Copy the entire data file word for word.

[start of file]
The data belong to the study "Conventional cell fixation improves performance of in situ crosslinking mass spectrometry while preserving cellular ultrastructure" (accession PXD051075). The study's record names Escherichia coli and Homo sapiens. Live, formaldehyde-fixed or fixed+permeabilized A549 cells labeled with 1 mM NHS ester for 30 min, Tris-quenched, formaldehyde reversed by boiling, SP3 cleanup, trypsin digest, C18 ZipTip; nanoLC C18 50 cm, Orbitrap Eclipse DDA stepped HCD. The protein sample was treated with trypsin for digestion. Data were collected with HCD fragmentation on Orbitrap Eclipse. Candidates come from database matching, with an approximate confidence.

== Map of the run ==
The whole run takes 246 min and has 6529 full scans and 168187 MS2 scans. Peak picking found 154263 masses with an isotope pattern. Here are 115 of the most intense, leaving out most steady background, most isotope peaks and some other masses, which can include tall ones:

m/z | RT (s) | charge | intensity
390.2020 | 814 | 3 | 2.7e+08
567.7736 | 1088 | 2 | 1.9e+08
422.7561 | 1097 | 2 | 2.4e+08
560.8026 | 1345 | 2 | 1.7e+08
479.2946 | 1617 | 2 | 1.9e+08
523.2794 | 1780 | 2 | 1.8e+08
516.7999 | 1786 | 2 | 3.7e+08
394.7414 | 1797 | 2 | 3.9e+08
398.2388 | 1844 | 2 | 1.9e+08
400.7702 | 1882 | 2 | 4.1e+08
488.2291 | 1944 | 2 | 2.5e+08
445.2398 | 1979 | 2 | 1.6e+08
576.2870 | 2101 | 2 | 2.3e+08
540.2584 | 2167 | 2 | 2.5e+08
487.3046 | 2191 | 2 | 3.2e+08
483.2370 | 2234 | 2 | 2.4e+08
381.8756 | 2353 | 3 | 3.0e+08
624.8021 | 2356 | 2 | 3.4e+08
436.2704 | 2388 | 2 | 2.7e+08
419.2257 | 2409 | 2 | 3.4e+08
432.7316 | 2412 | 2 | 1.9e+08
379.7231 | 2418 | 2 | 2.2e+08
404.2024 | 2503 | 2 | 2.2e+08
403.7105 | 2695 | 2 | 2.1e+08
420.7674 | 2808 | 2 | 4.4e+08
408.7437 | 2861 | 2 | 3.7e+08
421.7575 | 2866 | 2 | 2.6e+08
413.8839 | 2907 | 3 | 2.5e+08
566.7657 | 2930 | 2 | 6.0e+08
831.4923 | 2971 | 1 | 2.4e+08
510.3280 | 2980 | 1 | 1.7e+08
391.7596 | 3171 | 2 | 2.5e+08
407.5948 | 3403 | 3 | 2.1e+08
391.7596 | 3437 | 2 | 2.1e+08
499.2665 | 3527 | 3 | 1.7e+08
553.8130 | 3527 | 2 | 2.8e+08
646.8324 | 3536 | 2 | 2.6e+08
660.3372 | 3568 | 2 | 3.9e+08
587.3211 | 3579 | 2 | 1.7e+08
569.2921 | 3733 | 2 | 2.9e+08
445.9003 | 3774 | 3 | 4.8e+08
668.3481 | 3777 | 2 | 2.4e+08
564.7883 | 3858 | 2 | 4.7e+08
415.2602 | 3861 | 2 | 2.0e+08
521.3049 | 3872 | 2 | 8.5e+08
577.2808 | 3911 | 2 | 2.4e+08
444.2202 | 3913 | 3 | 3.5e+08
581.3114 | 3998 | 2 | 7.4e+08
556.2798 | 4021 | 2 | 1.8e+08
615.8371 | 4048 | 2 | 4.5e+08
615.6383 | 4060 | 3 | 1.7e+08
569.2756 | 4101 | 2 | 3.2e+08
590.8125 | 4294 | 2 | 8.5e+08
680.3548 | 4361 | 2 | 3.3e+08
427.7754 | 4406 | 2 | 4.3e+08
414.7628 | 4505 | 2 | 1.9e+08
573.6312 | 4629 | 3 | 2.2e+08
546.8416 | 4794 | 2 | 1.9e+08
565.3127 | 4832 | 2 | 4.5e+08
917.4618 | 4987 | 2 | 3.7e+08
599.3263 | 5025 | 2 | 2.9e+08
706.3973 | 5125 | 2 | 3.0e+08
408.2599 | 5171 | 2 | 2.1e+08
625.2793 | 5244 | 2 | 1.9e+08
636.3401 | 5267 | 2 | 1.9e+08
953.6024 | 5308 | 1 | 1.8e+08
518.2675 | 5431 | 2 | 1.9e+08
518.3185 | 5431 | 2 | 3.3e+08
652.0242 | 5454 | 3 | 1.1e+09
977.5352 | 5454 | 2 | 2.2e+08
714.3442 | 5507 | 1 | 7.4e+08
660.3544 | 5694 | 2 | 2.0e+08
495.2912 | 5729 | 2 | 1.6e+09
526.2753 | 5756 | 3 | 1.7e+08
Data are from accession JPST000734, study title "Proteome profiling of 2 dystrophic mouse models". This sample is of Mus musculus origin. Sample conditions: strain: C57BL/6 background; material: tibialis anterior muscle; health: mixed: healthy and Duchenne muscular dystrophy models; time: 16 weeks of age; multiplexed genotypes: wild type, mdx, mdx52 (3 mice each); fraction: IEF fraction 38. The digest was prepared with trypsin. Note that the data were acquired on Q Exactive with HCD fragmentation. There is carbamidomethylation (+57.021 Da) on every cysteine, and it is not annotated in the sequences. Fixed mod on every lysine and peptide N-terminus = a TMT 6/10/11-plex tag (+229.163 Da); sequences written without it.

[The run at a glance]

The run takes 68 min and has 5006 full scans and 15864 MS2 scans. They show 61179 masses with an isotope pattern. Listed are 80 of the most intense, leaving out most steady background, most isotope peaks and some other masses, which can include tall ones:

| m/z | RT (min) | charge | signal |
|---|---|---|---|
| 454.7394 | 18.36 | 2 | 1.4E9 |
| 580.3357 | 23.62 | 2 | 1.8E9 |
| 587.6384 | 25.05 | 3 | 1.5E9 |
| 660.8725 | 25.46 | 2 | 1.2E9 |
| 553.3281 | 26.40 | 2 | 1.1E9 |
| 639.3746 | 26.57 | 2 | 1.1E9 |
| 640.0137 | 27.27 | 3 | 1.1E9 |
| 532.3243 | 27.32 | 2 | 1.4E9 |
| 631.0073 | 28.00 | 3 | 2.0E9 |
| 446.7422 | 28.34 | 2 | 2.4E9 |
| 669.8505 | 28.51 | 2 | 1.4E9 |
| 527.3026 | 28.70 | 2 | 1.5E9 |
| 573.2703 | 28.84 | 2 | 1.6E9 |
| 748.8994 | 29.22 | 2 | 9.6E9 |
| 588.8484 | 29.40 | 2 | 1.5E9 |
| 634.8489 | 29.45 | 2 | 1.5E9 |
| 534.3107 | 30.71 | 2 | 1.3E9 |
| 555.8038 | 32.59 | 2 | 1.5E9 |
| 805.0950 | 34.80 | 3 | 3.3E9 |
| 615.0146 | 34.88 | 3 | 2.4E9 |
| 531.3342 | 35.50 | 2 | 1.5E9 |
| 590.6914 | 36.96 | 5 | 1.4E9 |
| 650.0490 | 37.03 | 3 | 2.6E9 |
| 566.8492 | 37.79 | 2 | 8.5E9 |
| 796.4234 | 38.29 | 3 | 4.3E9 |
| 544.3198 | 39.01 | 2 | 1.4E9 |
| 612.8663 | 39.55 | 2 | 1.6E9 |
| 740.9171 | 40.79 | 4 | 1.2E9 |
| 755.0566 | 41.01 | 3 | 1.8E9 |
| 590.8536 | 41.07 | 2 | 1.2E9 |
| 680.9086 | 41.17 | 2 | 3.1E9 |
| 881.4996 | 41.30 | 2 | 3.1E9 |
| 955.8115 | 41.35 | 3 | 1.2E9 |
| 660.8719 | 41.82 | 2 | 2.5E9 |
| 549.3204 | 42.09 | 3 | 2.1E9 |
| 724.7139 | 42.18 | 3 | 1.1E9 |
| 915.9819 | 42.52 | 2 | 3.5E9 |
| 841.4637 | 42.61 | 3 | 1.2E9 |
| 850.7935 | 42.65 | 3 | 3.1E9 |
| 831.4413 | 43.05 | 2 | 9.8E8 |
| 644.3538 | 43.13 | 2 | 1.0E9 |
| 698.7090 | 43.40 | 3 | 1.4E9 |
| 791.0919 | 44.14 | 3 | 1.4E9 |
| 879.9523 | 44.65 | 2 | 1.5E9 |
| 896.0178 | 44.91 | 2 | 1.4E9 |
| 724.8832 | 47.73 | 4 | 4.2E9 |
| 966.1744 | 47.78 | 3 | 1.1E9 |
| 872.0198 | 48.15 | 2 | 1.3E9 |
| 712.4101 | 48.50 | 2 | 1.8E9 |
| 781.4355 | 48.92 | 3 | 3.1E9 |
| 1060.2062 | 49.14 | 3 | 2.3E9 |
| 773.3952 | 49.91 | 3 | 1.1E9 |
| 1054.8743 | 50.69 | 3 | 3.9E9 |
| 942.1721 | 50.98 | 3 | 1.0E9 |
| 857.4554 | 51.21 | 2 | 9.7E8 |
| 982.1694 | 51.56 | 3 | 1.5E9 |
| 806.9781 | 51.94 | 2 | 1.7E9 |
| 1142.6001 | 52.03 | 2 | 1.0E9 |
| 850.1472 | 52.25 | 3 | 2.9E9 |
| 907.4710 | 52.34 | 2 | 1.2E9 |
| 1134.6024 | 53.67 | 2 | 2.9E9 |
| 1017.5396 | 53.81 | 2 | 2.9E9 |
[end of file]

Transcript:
The data belong to the study "Conventional cell fixation improves performance of in situ crosslinking mass spectrometry while preserving cellular ultrastructure" (accession PXD051075). The study's record names Escherichia coli and Homo sapiens. Live, formaldehyde-fixed or fixed+permeabilized A549 cells labeled with 1 mM NHS ester for 30 min, Tris-quenched, formaldehyde reversed by boiling, SP3 cleanup, trypsin digest, C18 ZipTip; nanoLC C18 50 cm, Orbitrap Eclipse DDA stepped HCD. The protein sample was treated with trypsin for digestion. Data were collected with HCD fragmentation on Orbitrap Eclipse. Candidates come from database matching, with an approximate confidence.

== Map of the run ==
The whole run takes 246 min and has 6529 full scans and 168187 MS2 scans. Peak picking found 154263 masses with an isotope pattern. Here are 115 of the most intense, leaving out most steady background, most isotope peaks and some other masses, which can include tall ones:

m/z | RT (s) | charge | intensity
390.2020 | 814 | 3 | 2.7e+08
567.7736 | 1088 | 2 | 1.9e+08
422.7561 | 1097 | 2 | 2.4e+08
560.8026 | 1345 | 2 | 1.7e+08
479.2946 | 1617 | 2 | 1.9e+08
523.2794 | 1780 | 2 | 1.8e+08
516.7999 | 1786 | 2 | 3.7e+08
394.7414 | 1797 | 2 | 3.9e+08
398.2388 | 1844 | 2 | 1.9e+08
400.7702 | 1882 | 2 | 4.1e+08
488.2291 | 1944 | 2 | 2.5e+08
445.2398 | 1979 | 2 | 1.6e+08
576.2870 | 2101 | 2 | 2.3e+08
540.2584 | 2167 | 2 | 2.5e+08
487.3046 | 2191 | 2 | 3.2e+08
483.2370 | 2234 | 2 | 2.4e+08
381.8756 | 2353 | 3 | 3.0e+08
624.8021 | 2356 | 2 | 3.4e+08
436.2704 | 2388 | 2 | 2.7e+08
419.2257 | 2409 | 2 | 3.4e+08
432.7316 | 2412 | 2 | 1.9e+08
379.7231 | 2418 | 2 | 2.2e+08
404.2024 | 2503 | 2 | 2.2e+08
403.7105 | 2695 | 2 | 2.1e+08
420.7674 | 2808 | 2 | 4.4e+08
408.7437 | 2861 | 2 | 3.7e+08
421.7575 | 2866 | 2 | 2.6e+08
413.8839 | 2907 | 3 | 2.5e+08
566.7657 | 2930 | 2 | 6.0e+08
831.4923 | 2971 | 1 | 2.4e+08
510.3280 | 2980 | 1 | 1.7e+08
391.7596 | 3171 | 2 | 2.5e+08
407.5948 | 3403 | 3 | 2.1e+08
391.7596 | 3437 | 2 | 2.1e+08
499.2665 | 3527 | 3 | 1.7e+08
553.8130 | 3527 | 2 | 2.8e+08
646.8324 | 3536 | 2 | 2.6e+08
660.3372 | 3568 | 2 | 3.9e+08
587.3211 | 3579 | 2 | 1.7e+08
569.2921 | 3733 | 2 | 2.9e+08
445.9003 | 3774 | 3 | 4.8e+08
668.3481 | 3777 | 2 | 2.4e+08
564.7883 | 3858 | 2 | 4.7e+08
415.2602 | 3861 | 2 | 2.0e+08
521.3049 | 3872 | 2 | 8.5e+08
577.2808 | 3911 | 2 | 2.4e+08
444.2202 | 3913 | 3 | 3.5e+08
581.3114 | 3998 | 2 | 7.4e+08
556.2798 | 4021 | 2 | 1.8e+08
615.8371 | 4048 | 2 | 4.5e+08
615.6383 | 4060 | 3 | 1.7e+08
569.2756 | 4101 | 2 | 3.2e+08
590.8125 | 4294 | 2 | 8.5e+08
680.3548 | 4361 | 2 | 3.3e+08
427.7754 | 4406 | 2 | 4.3e+08
414.7628 | 4505 | 2 | 1.9e+08
573.6312 | 4629 | 3 | 2.2e+08
546.8416 | 4794 | 2 | 1.9e+08
565.3127 | 4832 | 2 | 4.5e+08
917.4618 | 4987 | 2 | 3.7e+08
599.3263 | 5025 | 2 | 2.9e+08
706.3973 | 5125 | 2 | 3.0e+08
408.2599 | 5171 | 2 | 2.1e+08
625.2793 | 5244 | 2 | 1.9e+08
636.3401 | 5267 | 2 | 1.9e+08
953.6024 | 5308 | 1 | 1.8e+08
518.2675 | 5431 | 2 | 1.9e+08
518.3185 | 5431 | 2 | 3.3e+08
652.0242 | 5454 | 3 | 1.1e+09
977.5352 | 5454 | 2 | 2.2e+08
714.3442 | 5507 | 1 | 7.4e+08
660.3544 | 5694 | 2 | 2.0e+08
495.2912 | 5729 | 2 | 1.6e+09
526.2753 | 5756 | 3 | 1.7e+08
Data are from accession JPST000734, study title "Proteome profiling of 2 dystrophic mouse models". This sample is of Mus musculus origin. Sample conditions: strain: C57BL/6 background; material: tibialis anterior muscle; health: mixed: healthy and Duchenne muscular dystrophy models; time: 16 weeks of age; multiplexed genotypes: wild type, mdx, mdx52 (3 mice each); fraction: IEF fraction 38. The digest was prepared with trypsin. Note that the data were acquired on Q Exactive with HCD fragmentation. There is carbamidomethylation (+57.021 Da) on every cysteine, and it is not annotated in the sequences. Fixed mod on every lysine and peptide N-terminus = a TMT 6/10/11-plex tag (+229.163 Da); sequences written without it.

[The run at a glance]

The run takes 68 min and has 5006 full scans and 15864 MS2 scans. They show 61179 masses with an isotope pattern. Listed are 80 of the most intense, leaving out most steady background, most isotope peaks and some other masses, which can include tall ones:

| m/z | RT (min) | charge | signal |
|---|---|---|---|
| 454.7394 | 18.36 | 2 | 1.4E9 |
| 580.3357 | 23.62 | 2 | 1.8E9 |
| 587.6384 | 25.05 | 3 | 1.5E9 |
| 660.8725 | 25.46 | 2 | 1.2E9 |
| 553.3281 | 26.40 | 2 | 1.1E9 |
| 639.3746 | 26.57 | 2 | 1.1E9 |
| 640.0137 | 27.27 | 3 | 1.1E9 |
| 532.3243 | 27.32 | 2 | 1.4E9 |
| 631.0073 | 28.00 | 3 | 2.0E9 |
| 446.7422 | 28.34 | 2 | 2.4E9 |
| 669.8505 | 28.51 | 2 | 1.4E9 |
| 527.3026 | 28.70 | 2 | 1.5E9 |
| 573.2703 | 28.84 | 2 | 1.6E9 |
| 748.8994 | 29.22 | 2 | 9.6E9 |
| 588.8484 | 29.40 | 2 | 1.5E9 |
| 634.8489 | 29.45 | 2 | 1.5E9 |
| 534.3107 | 30.71 | 2 | 1.3E9 |
| 555.8038 | 32.59 | 2 | 1.5E9 |
| 805.0950 | 34.80 | 3 | 3.3E9 |
| 615.0146 | 34.88 | 3 | 2.4E9 |
| 531.3342 | 35.50 | 2 | 1.5E9 |
| 590.6914 | 36.96 | 5 | 1.4E9 |
| 650.0490 | 37.03 | 3 | 2.6E9 |
| 566.8492 | 37.79 | 2 | 8.5E9 |
| 796.4234 | 38.29 | 3 | 4.3E9 |
| 544.3198 | 39.01 | 2 | 1.4E9 |
| 612.8663 | 39.55 | 2 | 1.6E9 |
| 740.9171 | 40.79 | 4 | 1.2E9 |
| 755.0566 | 41.01 | 3 | 1.8E9 |
| 590.8536 | 41.07 | 2 | 1.2E9 |
| 680.9086 | 41.17 | 2 | 3.1E9 |
| 881.4996 | 41.30 | 2 | 3.1E9 |
| 955.8115 | 41.35 | 3 | 1.2E9 |
| 660.8719 | 41.82 | 2 | 2.5E9 |
| 549.3204 | 42.09 | 3 | 2.1E9 |
| 724.7139 | 42.18 | 3 | 1.1E9 |
| 915.9819 | 42.52 | 2 | 3.5E9 |
| 841.4637 | 42.61 | 3 | 1.2E9 |
| 850.7935 | 42.65 | 3 | 3.1E9 |
| 831.4413 | 43.05 | 2 | 9.8E8 |
| 644.3538 | 43.13 | 2 | 1.0E9 |
| 698.7090 | 43.40 | 3 | 1.4E9 |
| 791.0919 | 44.14 | 3 | 1.4E9 |
| 879.9523 | 44.65 | 2 | 1.5E9 |
| 896.0178 | 44.91 | 2 | 1.4E9 |
| 724.8832 | 47.73 | 4 | 4.2E9 |
| 966.1744 | 47.78 | 3 | 1.1E9 |
| 872.0198 | 48.15 | 2 | 1.3E9 |
| 712.4101 | 48.50 | 2 | 1.8E9 |
| 781.4355 | 48.92 | 3 | 3.1E9 |
| 1060.2062 | 49.14 | 3 | 2.3E9 |
| 773.3952 | 49.91 | 3 | 1.1E9 |
| 1054.8743 | 50.69 | 3 | 3.9E9 |
| 942.1721 | 50.98 | 3 | 1.0E9 |
| 857.4554 | 51.21 | 2 | 9.7E8 |
| 982.1694 | 51.56 | 3 | 1.5E9 |
| 806.9781 | 51.94 | 2 | 1.7E9 |
| 1142.6001 | 52.03 | 2 | 1.0E9 |
| 850.1472 | 52.25 | 3 | 2.9E9 |
| 907.4710 | 52.34 | 2 | 1.2E9 |
| 1134.6024 | 53.67 | 2 | 2.9E9 |
| 1017.5396 | 53.81 | 2 | 2.9E9 |